My Dad

my dad idea of punishment was the switchMy Dad. There are times that I don’t even know where to start with that guy. Actually, no, I never know where to begin my story with that guy. And so, I will begin where I always do, with memories that haunt me. Something was and is very wrong with him.

I survived yet another awkward day of celebrating. This past Sunday was Father’s Day. I remember celebrating Father’s Day when I was a child. Faking my way through the ‘Yay, I have the best dad!’ rhetoric.

I know that there are many people out in the world that have or had great days. I see it in the social media posts on and around Father’s Day. I also think, how nice for those people. And there is a part of me that means it, and a part of me that is so very bitter.

And I wonder I wonder what that would have been like. To have a Dad. A true Dad, not the one I ended up with, the abusive tormentor of my childhood. The stuff of true nightmares. That was my Dad. That is my Dad.

The Disappearance

There is a lack of recollection, or maybe I just blocked it out the evening my Dad left. He was there one moment and gone the next. It was like he had died. Death may have been less traumatic for me. I don’t know. I am still waiting to find out how I feel when I find out he has finally died. Relieved, I imagine, but I don’t know.

Anyway, on that night, he went out to get something, and that was it. I don’t know how we found out or figured out that he was never coming back. It was quite chaotic, as you can imagine. Imagine that from the perspective of a child who does not understand what is happening.

I felt many things over the next several days. There was sadness, and there was also happiness. My Dad, the monster was gone. I thought now I would get some relief, and I would be able to sleep at night. But there was so much tension, so much unknown, in the world around me that I couldn’t breathe. All of that turmoil swirled around me constantly. It is no wonder that I withdrew within myself.

Building Up

There were few times that my mother actually hit me. She didn’t believe in corporal punishment as my Dad did. That guy. Yeah, his favorite thing was one of us to commit some infraction, real or perceived; it did not matter. It was spanking time. Except it was not spanking, and it was not with an open hand.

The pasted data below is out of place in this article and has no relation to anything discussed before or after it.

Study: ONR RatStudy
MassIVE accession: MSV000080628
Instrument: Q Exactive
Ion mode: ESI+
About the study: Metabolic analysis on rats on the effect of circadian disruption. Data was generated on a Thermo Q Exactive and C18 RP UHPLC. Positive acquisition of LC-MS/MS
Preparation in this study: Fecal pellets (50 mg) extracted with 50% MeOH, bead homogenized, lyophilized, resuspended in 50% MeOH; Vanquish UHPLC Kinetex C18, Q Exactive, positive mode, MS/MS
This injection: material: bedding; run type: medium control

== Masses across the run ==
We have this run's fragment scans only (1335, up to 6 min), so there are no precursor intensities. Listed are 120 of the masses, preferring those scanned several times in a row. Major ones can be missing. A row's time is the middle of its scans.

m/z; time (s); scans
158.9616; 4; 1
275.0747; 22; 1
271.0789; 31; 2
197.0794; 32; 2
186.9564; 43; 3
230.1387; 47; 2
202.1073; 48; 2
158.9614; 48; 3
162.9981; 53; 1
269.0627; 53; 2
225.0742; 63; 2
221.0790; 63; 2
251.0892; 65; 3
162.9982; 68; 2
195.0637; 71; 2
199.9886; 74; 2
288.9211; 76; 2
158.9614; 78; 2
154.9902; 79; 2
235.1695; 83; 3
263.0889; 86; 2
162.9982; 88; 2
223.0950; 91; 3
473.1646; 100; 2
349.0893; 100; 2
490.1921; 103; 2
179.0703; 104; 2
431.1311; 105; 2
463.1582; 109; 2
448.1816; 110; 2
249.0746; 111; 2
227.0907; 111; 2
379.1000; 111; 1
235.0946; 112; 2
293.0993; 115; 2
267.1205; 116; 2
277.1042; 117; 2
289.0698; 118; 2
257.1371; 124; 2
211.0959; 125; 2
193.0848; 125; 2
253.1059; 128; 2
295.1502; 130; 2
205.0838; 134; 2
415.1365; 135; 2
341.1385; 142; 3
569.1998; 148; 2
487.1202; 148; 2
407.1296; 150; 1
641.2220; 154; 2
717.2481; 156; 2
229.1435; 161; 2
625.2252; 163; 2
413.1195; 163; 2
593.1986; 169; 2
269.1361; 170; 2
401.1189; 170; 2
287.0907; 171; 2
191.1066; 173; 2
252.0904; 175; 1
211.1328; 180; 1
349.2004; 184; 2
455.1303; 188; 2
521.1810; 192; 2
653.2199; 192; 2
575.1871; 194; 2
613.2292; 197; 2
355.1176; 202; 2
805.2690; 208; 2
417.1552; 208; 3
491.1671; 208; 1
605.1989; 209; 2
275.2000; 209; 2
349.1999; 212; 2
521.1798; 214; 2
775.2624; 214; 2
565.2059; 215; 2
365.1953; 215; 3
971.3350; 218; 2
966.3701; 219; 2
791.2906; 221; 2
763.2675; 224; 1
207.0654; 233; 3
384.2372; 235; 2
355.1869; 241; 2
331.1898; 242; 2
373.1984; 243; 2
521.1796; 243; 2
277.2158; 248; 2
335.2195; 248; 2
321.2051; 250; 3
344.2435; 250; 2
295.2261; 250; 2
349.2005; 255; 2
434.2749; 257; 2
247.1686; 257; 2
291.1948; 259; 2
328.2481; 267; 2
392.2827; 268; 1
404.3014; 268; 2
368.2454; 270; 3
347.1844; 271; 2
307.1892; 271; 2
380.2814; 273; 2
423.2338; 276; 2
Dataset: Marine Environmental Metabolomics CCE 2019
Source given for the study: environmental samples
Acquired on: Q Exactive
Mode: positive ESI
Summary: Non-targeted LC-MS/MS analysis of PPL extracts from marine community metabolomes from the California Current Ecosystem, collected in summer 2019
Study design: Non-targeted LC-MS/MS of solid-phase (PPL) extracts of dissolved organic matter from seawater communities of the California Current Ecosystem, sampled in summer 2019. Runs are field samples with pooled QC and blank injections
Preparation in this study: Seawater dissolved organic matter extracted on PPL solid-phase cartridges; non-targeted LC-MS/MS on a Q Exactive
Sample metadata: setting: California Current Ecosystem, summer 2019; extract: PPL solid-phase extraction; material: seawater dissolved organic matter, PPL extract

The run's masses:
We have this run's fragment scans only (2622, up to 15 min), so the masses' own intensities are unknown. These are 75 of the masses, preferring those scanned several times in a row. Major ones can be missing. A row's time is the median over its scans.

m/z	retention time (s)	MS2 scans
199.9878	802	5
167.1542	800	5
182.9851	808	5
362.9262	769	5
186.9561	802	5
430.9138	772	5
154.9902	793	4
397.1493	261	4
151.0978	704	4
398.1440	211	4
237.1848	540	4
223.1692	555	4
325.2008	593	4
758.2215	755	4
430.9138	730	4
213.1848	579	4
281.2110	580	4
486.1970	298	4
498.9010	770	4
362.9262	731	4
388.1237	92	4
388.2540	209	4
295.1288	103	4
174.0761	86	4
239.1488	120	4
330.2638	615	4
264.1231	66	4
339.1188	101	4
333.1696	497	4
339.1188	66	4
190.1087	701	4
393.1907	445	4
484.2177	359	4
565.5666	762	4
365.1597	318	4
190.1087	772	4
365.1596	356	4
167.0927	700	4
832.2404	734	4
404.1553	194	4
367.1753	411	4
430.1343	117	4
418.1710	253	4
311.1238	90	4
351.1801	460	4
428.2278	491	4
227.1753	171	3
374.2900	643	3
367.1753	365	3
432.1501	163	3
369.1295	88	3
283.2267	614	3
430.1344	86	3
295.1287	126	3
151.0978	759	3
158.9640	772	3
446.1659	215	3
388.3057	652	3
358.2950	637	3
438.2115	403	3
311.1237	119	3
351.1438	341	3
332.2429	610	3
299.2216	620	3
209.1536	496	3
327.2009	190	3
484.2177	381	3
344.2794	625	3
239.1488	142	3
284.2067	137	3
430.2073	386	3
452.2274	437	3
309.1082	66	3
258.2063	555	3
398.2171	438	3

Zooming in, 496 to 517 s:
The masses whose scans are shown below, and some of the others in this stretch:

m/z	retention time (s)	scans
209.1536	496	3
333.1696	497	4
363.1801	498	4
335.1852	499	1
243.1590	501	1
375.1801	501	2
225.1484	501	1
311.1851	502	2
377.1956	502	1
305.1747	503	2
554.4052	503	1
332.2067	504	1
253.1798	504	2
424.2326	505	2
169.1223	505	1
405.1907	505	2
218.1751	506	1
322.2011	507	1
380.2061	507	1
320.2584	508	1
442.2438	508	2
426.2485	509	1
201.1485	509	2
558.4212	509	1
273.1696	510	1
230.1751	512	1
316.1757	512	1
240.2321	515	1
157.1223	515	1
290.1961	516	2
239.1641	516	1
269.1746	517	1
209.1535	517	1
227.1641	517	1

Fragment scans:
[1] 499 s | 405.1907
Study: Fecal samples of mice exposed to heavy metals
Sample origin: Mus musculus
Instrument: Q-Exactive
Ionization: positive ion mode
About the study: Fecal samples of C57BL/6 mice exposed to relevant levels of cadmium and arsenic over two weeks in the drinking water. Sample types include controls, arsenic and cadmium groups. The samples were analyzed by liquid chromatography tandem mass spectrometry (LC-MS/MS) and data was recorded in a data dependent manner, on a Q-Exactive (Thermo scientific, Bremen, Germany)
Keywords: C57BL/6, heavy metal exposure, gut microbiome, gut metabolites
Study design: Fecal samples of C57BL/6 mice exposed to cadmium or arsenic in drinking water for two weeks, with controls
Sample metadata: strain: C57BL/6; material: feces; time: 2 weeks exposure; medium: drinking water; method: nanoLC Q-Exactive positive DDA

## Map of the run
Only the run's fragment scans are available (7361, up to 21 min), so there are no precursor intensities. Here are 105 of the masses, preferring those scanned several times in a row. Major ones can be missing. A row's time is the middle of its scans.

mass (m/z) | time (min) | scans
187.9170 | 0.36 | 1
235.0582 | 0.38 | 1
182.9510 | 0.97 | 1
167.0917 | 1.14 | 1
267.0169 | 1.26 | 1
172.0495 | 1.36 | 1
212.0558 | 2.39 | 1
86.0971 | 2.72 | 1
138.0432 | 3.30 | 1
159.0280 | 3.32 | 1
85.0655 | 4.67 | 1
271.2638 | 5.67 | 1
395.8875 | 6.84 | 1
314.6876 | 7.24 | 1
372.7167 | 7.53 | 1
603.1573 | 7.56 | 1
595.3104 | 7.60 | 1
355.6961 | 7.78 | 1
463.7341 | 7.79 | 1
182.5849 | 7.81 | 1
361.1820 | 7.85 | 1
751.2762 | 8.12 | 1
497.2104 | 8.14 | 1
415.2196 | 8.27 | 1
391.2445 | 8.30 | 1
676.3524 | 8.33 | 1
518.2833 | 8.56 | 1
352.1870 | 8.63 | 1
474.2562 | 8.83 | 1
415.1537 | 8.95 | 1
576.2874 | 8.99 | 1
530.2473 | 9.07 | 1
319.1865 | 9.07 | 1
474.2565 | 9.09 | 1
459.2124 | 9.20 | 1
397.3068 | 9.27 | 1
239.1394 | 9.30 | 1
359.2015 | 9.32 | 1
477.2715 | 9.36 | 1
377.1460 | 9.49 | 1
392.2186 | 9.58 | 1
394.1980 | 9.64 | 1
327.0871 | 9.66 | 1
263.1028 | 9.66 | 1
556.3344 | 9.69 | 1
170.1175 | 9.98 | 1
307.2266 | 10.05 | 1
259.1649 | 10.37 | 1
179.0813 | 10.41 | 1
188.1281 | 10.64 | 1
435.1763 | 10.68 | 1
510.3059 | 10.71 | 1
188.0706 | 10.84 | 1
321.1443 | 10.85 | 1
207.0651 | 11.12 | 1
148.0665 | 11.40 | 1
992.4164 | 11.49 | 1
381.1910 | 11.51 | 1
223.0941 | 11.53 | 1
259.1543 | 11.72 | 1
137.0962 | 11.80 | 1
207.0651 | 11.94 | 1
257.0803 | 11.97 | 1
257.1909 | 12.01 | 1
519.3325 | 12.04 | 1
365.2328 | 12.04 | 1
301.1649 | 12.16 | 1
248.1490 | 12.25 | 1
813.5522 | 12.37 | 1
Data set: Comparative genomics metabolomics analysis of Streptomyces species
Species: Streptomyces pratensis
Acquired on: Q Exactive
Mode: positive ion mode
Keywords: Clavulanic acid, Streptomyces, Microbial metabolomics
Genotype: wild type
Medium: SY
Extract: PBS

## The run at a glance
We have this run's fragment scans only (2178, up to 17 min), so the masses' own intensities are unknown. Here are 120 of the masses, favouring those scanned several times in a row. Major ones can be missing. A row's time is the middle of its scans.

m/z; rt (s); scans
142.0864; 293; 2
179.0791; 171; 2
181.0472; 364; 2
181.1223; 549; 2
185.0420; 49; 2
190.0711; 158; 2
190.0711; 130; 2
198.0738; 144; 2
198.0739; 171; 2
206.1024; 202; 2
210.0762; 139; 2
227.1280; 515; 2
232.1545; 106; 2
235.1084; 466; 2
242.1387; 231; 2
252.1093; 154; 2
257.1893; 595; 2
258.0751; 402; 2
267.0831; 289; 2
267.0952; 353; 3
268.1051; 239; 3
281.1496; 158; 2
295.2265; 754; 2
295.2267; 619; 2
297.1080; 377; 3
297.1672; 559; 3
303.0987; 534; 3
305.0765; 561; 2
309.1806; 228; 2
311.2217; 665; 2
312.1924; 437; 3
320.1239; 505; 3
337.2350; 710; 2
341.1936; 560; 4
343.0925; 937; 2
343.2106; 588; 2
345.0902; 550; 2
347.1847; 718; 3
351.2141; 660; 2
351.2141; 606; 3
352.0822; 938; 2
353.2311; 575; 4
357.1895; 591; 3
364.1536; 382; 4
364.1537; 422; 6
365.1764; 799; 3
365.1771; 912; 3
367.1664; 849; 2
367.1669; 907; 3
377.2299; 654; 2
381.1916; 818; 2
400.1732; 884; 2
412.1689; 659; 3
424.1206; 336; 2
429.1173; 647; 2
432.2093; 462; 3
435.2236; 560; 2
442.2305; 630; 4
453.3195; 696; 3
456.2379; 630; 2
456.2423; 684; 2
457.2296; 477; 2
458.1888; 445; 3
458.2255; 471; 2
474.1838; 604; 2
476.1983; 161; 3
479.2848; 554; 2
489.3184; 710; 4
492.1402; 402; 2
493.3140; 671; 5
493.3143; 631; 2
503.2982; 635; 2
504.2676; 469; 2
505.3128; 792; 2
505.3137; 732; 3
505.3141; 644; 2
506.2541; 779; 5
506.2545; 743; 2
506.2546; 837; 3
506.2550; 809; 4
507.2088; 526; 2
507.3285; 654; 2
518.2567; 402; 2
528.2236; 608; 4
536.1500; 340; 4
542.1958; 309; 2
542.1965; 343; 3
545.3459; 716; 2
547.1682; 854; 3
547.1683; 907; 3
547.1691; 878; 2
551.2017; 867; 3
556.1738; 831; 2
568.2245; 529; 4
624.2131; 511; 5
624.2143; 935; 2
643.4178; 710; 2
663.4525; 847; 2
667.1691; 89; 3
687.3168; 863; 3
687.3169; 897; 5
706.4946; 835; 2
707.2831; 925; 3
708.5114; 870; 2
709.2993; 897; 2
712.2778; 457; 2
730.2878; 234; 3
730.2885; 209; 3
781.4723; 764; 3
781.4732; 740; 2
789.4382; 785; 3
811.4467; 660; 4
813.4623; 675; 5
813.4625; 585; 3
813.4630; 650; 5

Oh, it started with an open hand, but that started to hurt his hand. So then he moved to use the belt. And it was usually the belt that he was wearing. So the initial fear that was evident in my eyes as I would watch him remove his belt, oh he enjoyed that. I could tell. I could see it in his eyes. And in his pants. 

Eventually, the belt wasn’t quite as satisfying. I was numb to that buildup, and I could anticipate what would happen. I stood there, eyes unfocused, looking at everything and nothing. That was not as exciting for him, not as interesting. It was then I graduated to the switch.

 

Picking My Switch

For those that don’t know, a switch can be anything. Usually found in nature, but not necessarily. We lived surrounded by nature, so I would be outside looking for a good switch. You see, finding the switch that my father would then use to punish me was part of the buildup—the psychological buildup of what was coming. 

There was no way to provide my father the satisfaction of me coming back with a switch that wasn’t good. He would send you back out. And he enjoyed that too much. I was not going to give that to him. Not a chance. Once I figured out what his game was, I was not going to play. 

The switch had to be supple. Some bend so that when the arm pulls back, you can see the end of the switch extend further back than that arm. It was that bend in the switch that made it so that you got hit twice. Once with the initial hit, the second time as the end of the switch hits you with that nice THWAP sound.

Show No Pain

I swear to god, that switch moved in slow motion. One hit, two hits, three hits, and on and on until I would stop counting. Then, it only ended when I would break. Except there came a time that I did not, would not break. 

I couldn’t sit down for days after that one. I would stand at the table instead of trying to sit. Finally, my mother told me to quit standing. I needed to sit at the table like everyone else. What, did I think I was special? My Dad thought I was. 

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